There are some of the local first responder agencies I work with that prefer alternative airways. The King Airway, in particular, has become popular lately. While I feel that the King is a great rescue device, I see red when I hear agencies espouse a culture of de-emphasizing ET intubation in favor of just "tossing in a King." Here's the facts in my experience: King airways allow you to ventilate and oxygenate a patient, so they're good for the purpose of a rescue device. They get the job done temporarily. They do NOT protect a patient's airway and lungs against vomit. If you bag too forcefully, you WILL end up with subcutaneous emphysema in your patient's neck. They do NOT always work, and if "Insert Tab A" is your ONLY plan, when that doesn't work you are hosed. (Yes, I'm looking at you, Mr. Non-Transporting Firefighter Paramedic.)

The three major reasons paramedics have issues intubating patients, in my opinion, are EXPERIENCE, VERIFICATION, and TOOLS AND TECHNIQUES.

Experience is the biggest factor. We don't perform enough intubations to be truly proficient. A physician will perform hundreds, if not thousands of intubations before they are even out of residency. A paramedic may perform ten, if they're lucky. Maybe more, in a good paramedic training program. This is not near enough. No wonder we're no good. If we expect to be good at intubation, we need to do a LOT more of them.

Verification is the second most important factor. I firmly believe that there is NO, zip, zero excuse for a misplaced ET tube in this day and age. If your agency isn't using continuous waveform capnography, you're behind the times. Visualization, lung sounds, tube misting, sure, but ETCO2 is the gold standard. You cannot have a misplaced tube with a good ETCO2 waveform on your monitor. If every patient you secure a tube in has that waveform, you won't misplace tubes. It's as simple as that.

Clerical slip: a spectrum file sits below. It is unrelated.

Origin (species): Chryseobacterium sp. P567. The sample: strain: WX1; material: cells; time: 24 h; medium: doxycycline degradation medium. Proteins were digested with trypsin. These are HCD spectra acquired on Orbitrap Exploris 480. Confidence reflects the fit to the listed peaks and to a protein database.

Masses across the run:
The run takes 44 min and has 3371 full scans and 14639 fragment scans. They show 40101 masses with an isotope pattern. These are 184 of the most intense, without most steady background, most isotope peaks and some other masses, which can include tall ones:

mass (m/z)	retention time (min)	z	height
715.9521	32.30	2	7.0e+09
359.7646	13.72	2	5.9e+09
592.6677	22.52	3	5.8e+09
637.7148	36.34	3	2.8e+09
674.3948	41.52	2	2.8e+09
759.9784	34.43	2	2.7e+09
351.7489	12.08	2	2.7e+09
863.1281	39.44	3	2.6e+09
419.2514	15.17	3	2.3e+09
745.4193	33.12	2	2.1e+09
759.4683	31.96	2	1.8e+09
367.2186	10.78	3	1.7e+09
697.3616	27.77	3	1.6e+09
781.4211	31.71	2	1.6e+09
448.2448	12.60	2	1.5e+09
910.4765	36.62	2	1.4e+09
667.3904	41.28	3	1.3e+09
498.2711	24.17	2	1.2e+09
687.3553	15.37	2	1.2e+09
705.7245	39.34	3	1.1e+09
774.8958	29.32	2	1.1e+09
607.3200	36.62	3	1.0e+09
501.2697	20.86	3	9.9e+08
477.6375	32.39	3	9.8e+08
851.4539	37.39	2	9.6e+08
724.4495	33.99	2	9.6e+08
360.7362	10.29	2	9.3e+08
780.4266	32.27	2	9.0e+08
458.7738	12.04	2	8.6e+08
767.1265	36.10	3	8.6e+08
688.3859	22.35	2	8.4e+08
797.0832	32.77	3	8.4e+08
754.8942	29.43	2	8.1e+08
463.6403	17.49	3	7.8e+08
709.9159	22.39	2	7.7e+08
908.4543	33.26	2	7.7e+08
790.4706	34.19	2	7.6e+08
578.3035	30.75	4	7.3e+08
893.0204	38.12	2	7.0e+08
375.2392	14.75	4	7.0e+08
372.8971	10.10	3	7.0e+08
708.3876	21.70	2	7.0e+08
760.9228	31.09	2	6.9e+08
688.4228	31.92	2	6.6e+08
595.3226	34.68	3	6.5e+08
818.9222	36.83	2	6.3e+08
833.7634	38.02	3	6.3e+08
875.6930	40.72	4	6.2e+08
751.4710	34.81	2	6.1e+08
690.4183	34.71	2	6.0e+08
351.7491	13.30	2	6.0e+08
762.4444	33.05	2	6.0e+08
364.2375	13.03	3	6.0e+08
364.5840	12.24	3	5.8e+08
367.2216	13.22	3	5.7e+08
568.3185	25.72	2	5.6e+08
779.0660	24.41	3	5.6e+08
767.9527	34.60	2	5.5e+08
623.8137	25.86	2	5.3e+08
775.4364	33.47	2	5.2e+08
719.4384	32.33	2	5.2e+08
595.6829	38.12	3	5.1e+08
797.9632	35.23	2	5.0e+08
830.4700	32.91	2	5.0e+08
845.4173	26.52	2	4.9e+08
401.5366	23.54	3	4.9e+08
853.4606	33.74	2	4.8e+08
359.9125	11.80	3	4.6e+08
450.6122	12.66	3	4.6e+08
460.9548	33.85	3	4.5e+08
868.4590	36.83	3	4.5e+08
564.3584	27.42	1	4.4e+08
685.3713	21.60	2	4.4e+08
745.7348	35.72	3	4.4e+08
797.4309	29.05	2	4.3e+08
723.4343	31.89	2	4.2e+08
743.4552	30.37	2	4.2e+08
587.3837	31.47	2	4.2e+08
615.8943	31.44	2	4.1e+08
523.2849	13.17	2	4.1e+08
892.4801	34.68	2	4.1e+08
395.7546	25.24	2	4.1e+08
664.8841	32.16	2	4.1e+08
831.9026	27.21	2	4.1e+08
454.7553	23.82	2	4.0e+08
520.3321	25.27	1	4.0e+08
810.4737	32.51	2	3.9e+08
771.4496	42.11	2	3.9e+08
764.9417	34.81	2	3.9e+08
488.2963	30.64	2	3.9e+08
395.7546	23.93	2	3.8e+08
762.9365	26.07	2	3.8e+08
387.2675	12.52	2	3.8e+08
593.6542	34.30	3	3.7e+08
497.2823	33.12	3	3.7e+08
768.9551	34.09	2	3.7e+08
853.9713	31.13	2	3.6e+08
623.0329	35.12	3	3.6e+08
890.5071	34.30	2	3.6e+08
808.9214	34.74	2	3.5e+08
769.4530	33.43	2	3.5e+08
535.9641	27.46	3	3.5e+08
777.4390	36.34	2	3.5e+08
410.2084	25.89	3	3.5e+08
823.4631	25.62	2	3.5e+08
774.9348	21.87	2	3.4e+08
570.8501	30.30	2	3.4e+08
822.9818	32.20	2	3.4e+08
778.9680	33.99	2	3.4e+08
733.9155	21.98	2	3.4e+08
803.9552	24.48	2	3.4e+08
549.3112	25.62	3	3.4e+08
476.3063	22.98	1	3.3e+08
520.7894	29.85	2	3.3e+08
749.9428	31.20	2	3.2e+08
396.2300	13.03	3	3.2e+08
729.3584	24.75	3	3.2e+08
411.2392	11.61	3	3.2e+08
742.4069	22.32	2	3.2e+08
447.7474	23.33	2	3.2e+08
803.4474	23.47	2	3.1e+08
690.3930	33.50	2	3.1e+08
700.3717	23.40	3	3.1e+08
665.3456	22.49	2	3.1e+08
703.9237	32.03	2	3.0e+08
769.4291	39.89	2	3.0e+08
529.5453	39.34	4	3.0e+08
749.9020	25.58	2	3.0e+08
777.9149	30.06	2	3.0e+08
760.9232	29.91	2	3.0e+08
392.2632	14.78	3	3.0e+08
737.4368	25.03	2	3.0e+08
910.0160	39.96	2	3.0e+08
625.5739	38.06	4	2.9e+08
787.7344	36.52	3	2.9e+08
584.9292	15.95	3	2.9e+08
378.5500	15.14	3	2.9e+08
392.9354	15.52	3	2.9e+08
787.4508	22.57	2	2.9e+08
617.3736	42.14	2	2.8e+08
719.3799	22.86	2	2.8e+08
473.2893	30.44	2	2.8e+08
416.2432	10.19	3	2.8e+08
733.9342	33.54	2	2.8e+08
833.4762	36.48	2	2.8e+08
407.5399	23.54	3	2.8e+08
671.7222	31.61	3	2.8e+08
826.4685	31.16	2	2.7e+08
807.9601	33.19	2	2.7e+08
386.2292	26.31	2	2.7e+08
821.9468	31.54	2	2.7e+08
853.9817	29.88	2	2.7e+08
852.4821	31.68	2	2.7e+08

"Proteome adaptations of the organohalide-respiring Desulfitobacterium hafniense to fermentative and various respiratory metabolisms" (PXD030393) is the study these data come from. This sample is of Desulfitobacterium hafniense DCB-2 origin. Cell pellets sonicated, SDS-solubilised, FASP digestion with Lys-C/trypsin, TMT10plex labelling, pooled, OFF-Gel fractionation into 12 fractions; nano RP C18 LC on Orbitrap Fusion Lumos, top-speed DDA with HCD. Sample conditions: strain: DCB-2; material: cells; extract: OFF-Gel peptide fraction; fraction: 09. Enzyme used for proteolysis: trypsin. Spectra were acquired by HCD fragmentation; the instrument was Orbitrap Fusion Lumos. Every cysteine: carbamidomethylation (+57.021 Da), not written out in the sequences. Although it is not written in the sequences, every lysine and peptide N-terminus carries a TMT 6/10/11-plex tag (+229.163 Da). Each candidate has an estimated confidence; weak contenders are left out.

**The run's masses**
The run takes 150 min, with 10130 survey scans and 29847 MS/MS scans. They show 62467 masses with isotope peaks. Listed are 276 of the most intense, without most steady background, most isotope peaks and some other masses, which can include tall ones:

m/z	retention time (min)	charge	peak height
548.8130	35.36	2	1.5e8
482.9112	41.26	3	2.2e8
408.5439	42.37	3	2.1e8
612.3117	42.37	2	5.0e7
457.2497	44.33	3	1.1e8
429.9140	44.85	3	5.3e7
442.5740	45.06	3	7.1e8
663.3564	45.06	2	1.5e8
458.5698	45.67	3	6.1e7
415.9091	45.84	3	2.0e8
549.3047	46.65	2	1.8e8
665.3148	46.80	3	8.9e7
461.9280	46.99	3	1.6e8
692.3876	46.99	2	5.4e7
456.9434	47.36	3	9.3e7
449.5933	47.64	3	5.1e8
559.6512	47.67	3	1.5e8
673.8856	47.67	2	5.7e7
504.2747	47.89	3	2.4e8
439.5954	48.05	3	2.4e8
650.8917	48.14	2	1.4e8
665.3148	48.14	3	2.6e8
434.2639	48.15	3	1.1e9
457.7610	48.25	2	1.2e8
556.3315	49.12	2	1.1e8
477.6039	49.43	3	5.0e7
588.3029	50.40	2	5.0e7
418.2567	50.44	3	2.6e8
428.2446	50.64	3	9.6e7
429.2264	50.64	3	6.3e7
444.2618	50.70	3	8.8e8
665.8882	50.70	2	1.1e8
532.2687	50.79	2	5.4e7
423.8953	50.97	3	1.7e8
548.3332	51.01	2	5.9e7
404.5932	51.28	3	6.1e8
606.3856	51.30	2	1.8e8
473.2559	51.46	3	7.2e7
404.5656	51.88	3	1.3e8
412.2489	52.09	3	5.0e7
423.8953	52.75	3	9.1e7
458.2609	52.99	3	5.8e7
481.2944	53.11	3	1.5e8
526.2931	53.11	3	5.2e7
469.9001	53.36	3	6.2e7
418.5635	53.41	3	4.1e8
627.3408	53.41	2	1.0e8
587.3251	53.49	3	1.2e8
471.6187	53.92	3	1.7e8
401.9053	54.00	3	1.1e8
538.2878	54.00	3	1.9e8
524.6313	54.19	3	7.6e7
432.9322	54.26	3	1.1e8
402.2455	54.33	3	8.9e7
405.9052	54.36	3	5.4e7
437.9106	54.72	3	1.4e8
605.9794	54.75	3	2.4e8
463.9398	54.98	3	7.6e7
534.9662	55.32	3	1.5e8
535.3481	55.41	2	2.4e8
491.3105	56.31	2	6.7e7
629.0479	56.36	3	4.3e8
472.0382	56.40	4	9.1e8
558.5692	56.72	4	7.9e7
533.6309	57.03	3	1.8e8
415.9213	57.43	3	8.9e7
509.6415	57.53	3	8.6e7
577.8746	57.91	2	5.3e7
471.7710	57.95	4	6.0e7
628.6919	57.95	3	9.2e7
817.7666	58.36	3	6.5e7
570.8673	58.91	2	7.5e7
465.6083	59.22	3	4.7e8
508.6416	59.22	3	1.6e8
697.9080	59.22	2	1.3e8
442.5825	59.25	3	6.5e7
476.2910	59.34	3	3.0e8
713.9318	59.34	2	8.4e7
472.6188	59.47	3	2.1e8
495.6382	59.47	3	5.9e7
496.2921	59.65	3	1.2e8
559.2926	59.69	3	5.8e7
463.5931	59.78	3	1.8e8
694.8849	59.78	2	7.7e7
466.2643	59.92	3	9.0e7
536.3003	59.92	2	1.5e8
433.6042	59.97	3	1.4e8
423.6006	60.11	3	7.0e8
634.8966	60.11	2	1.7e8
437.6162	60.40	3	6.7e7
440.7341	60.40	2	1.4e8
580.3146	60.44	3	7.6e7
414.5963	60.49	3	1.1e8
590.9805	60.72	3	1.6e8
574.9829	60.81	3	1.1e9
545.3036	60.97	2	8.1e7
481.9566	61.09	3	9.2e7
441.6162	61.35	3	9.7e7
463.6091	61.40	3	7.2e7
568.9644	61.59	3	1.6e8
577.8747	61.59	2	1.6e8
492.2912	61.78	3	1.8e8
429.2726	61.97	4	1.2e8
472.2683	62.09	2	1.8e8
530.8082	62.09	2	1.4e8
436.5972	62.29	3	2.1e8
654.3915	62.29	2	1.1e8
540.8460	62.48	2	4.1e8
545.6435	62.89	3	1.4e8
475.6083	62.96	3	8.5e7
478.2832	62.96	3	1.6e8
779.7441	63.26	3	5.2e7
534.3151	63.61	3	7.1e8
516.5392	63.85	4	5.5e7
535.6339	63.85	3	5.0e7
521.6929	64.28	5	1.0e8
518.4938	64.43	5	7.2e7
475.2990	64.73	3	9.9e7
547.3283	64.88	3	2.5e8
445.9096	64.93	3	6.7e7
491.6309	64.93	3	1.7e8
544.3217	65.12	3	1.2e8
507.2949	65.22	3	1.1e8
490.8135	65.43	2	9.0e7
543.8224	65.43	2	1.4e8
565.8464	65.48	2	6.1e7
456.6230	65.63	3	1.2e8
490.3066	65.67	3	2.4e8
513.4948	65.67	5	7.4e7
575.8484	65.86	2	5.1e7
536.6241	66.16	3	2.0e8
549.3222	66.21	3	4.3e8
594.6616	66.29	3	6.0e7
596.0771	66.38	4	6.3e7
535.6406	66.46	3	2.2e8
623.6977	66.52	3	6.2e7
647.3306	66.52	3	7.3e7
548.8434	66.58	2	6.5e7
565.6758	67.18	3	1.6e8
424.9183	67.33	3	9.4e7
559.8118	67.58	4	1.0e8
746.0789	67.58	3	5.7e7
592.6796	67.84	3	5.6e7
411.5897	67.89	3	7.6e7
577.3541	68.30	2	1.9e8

Tools and techniques are the final factor in why we don't get our tubes in the right place. When's the last time you pulled out a bougie? Are you proficient using both Miller and Mac blades? Do you have a video laryngoscope? When's the last time you practiced -- let alone performed -- a NASCAR intubation, a digital intubation, or your surgical airway procedures? Do you know two-person intubation techniques to improve visualization? Do you know exactly how and when to use your rescue techniques and devices? If you answered NO to any of these questions, I don't think you should be intubating people in the field.

All of these ideas are nice, but how can we actually implement them, and do better at airway management? For the answer, I've got one more paper.